Game of Drones
Four schools will compete In Raytheon UK’s Quadcopter Challenge Finale
They are the futuristic, unmanned, intelligent flying machines topping every youngster's 2015 gift list.
To bring to life the technical innovations that make drones important to the future of defence, Raytheon UK invited schools in the United Kingdom's Essex, northeast of London, to compete in its annual Quadcopter Challenge. Held in association with the Essex County Council, the effort reflects the company's ongoing commitment to promoting the academic subjects of science, technology, engineering and math — known collectively as STEM — to help cultivate the next generation of scientists.
Since January, year nine and year ten students from Burnt Mill Academy, Stewards Academy, Boswells School Chelmsford and Tabor Academy have been challenged to build a fully operational, four-bladed, multi-rotor, remotely piloted air system, or quadcopter.
"Using identical kits designed by Raytheon UK engineers, two teams from each school have each created a unique quadcopter by tweaking the flight characteristics and customising various components, such as the frame design, undercarriage and canopy," said Andy Mitchell, lead engineer for Raytheon UK's Quadcopter Challenge and a Raytheon UK STEM Ambassador.
Having learned how to fly the aircraft, all eight teams will participate in a set of intricate flying challenges as part of the Quadcopter Challenge finale competition on Saturday, 7 November, at the village of Stow Maries in Essex. The finale will see the schools compete across ten flying challenges (to test skills such as speed, agility, accuracy) for a host of prizes. Creativity and engineering skill will also be awarded.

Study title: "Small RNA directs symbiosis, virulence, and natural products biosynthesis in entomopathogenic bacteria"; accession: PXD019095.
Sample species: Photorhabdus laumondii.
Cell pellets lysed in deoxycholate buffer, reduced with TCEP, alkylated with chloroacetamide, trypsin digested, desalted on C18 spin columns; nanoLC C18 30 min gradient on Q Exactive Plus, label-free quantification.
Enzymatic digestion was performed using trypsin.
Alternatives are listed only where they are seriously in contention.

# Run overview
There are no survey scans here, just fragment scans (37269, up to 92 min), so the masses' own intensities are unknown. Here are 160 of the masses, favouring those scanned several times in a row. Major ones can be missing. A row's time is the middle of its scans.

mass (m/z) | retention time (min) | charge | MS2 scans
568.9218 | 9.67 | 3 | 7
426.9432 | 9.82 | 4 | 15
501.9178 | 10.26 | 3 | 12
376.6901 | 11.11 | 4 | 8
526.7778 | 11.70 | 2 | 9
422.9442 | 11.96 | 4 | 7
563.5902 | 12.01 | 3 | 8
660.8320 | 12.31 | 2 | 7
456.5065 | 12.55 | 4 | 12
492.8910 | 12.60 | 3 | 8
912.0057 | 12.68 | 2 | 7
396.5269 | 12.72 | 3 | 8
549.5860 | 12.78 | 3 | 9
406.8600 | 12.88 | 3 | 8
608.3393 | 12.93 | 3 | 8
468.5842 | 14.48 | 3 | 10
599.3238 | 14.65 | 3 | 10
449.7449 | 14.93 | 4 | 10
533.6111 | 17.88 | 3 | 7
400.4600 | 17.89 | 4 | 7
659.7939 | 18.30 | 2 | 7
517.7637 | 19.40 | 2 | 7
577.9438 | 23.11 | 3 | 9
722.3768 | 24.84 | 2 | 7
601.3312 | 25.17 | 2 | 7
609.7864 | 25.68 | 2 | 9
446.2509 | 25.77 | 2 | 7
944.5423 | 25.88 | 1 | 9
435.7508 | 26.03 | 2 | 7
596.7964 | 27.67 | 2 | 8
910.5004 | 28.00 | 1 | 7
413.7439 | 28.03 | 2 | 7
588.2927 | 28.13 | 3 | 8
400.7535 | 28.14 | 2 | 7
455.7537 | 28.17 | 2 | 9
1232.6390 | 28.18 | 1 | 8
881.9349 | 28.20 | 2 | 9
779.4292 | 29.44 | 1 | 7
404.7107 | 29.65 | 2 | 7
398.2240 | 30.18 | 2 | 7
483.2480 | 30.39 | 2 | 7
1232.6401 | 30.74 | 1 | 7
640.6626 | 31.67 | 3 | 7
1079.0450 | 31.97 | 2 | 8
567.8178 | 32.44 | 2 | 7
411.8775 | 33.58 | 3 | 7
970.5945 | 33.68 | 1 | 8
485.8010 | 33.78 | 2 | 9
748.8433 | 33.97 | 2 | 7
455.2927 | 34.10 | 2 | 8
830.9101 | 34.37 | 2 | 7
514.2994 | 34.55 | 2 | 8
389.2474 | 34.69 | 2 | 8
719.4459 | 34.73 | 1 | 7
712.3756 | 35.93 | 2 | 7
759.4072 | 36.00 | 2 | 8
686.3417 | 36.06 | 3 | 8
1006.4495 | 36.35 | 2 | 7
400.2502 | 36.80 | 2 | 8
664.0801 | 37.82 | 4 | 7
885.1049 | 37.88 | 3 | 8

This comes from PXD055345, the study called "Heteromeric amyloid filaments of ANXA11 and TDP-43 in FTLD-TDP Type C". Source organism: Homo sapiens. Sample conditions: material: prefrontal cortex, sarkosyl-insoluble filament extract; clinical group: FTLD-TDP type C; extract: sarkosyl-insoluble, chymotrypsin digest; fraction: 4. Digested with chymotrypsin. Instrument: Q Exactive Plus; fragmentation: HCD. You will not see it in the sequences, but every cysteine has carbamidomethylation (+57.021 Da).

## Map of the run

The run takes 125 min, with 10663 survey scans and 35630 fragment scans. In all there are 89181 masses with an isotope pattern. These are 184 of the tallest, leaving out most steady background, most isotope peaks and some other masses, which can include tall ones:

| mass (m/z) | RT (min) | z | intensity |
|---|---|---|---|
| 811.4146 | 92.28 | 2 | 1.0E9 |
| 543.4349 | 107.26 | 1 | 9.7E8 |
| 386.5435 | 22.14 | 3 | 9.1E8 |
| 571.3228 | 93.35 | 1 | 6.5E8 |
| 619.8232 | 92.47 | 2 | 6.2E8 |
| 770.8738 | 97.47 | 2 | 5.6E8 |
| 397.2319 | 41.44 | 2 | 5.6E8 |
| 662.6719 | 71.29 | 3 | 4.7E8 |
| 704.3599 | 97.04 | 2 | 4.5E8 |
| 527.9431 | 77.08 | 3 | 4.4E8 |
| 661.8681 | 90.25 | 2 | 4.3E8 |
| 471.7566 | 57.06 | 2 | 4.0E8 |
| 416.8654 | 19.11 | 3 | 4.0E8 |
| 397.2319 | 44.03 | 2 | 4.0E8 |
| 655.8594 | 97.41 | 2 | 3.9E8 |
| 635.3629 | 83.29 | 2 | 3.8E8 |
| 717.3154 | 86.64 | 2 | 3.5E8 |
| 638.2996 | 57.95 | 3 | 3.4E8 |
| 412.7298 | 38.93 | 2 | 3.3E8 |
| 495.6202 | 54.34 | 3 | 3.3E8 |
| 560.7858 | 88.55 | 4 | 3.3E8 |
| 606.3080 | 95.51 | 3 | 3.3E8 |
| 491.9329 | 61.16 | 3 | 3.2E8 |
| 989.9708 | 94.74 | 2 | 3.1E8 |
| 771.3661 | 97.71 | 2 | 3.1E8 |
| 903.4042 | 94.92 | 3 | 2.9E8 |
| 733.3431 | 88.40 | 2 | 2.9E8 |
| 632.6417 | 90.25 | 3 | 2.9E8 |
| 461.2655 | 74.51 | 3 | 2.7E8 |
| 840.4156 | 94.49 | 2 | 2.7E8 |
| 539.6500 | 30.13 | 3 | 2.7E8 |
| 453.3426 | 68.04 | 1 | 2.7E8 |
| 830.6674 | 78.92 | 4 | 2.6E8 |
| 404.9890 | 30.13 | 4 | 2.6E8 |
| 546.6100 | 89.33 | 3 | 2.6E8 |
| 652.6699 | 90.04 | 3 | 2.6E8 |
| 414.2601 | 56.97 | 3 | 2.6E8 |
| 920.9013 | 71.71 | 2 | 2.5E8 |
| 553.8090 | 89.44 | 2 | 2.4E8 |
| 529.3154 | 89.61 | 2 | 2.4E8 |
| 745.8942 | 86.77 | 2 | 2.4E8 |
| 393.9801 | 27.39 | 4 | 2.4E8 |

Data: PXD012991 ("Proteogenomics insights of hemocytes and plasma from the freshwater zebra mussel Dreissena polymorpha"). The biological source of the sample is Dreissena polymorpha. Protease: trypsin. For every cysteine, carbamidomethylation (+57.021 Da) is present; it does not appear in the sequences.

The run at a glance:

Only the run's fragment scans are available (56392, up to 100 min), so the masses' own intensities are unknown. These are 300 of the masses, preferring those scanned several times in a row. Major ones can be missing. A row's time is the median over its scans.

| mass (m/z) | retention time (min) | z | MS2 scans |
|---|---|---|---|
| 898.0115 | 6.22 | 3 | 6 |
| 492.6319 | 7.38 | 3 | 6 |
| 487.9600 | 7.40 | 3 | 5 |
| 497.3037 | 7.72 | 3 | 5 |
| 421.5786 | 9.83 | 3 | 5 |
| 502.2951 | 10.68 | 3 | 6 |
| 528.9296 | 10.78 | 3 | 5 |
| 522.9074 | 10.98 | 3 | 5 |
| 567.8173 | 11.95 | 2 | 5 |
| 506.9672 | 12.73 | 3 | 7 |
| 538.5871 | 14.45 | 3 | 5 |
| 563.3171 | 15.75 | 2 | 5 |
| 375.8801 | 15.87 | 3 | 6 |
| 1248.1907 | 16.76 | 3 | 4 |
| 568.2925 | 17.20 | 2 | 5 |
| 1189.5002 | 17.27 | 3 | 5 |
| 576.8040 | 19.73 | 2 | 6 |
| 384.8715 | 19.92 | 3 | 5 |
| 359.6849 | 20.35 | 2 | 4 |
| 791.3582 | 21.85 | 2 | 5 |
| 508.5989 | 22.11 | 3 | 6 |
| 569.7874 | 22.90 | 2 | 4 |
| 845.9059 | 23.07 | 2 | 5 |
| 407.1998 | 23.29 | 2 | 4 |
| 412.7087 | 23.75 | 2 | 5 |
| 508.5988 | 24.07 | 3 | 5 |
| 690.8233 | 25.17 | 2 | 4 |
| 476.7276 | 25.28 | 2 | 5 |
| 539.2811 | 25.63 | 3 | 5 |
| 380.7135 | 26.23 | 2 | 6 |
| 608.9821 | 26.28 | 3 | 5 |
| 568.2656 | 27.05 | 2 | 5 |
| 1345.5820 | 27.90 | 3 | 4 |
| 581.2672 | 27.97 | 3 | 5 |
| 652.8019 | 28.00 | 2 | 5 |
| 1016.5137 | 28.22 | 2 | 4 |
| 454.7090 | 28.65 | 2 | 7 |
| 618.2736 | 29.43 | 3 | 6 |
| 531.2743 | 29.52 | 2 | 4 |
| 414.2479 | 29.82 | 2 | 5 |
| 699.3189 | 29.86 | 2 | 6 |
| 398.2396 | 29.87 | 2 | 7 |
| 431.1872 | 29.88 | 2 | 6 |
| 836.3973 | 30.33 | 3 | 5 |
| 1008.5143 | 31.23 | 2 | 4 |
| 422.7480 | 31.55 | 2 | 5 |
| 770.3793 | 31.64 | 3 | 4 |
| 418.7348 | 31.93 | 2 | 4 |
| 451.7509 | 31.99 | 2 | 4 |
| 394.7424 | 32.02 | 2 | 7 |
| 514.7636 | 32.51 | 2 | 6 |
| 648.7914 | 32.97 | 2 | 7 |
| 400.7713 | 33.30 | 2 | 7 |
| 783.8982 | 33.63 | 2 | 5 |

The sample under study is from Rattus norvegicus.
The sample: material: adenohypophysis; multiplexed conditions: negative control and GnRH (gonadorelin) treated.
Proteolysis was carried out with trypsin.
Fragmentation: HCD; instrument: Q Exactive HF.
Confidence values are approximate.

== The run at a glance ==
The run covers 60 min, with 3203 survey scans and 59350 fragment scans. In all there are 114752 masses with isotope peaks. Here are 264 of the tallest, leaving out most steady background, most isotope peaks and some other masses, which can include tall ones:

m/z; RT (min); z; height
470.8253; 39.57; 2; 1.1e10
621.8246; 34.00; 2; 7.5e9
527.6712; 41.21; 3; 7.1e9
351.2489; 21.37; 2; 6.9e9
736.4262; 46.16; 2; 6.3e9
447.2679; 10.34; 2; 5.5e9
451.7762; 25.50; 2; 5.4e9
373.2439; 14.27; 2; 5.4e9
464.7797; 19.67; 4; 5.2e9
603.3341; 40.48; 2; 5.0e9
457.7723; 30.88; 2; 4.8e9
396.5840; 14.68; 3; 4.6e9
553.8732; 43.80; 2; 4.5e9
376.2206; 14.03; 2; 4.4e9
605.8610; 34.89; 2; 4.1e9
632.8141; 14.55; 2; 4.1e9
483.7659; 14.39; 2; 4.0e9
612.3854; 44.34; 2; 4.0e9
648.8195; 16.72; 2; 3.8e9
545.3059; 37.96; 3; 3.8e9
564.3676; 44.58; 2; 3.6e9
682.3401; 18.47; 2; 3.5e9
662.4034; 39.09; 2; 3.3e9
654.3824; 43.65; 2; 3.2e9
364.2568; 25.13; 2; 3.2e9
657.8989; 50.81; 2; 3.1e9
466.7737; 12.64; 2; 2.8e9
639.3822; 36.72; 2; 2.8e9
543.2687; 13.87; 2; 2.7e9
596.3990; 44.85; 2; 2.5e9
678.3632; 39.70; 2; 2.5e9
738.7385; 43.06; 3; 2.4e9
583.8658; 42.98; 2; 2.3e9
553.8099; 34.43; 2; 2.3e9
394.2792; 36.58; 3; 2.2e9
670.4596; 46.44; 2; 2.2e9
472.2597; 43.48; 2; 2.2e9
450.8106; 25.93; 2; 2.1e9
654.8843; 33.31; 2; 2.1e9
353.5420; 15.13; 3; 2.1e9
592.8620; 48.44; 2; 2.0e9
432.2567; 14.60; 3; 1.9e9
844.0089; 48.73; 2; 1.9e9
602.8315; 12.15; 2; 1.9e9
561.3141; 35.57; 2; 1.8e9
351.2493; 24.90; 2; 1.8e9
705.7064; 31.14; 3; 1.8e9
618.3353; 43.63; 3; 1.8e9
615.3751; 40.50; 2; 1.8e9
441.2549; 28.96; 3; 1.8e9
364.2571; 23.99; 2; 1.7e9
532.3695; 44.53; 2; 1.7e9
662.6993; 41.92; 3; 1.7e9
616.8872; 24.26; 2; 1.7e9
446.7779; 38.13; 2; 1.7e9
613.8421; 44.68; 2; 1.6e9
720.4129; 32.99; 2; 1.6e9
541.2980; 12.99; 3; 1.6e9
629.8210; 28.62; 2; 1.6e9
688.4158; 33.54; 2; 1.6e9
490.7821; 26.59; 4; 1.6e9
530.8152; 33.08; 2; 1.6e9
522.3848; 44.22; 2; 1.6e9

Raytheon UK STEM Ambassadors, including Mitchell, provided management and technical support to the teams throughout the Challenge. To keep the lessons current, they drew from their diverse professional backgrounds in engineering, information technology, project management, finance, commercial and business development.
"Our remit was to attend weekly after-school clubs to provide project guidance and lessons involving the science, technology and future of unmanned air systems. These lessons included STEM subjects at the forefront of aerospace technology and highly relevant for future engineers," said Mitchell.
The company also organised STEM assemblies and visits at which students were able to talk to Raytheon UK engineers and STEM ambassadors for advice and inspiration. For instance, several of the ambassadors visited Tabor Academy in Braintree to demonstrate cutting-edge technologies such as the LiDAR from a Google Autonomous Car and Oculus Rift Virtual Reality.
"I think this kind of engagement and mentoring is absolutely vital to dispel some of the misconceptions regarding careers in engineering," said Nathan Bainbridge, Raytheon UK's director of human resources. "Indeed, how many of us might have made different career choices had we been able to benefit from such guidance?"
The effort is important to Raytheon UK, according to CEO Richard Daniel: "Our STEM initiatives are crucial to the long-term pipeline of resources in our company and industry. Industry at all levels, academia and government must work collaboratively to create the right environment for the UK to prosper.
"Recruiting staff with strong STEM skills will therefore help underpin the UK's ability to compete and achieve growth in many major sectors like manufacturing, construction and engineering. We therefore want to inspire the next generation to study STEM and encourage students into STEM-related careers with the aim of growing the talent pipeline at a national and regional level."
In response to the tremendous success of the 2015 Raytheon UK Quadcopter Challenge, the company has already announced its intention to roll out the competition across the U.K. in 2016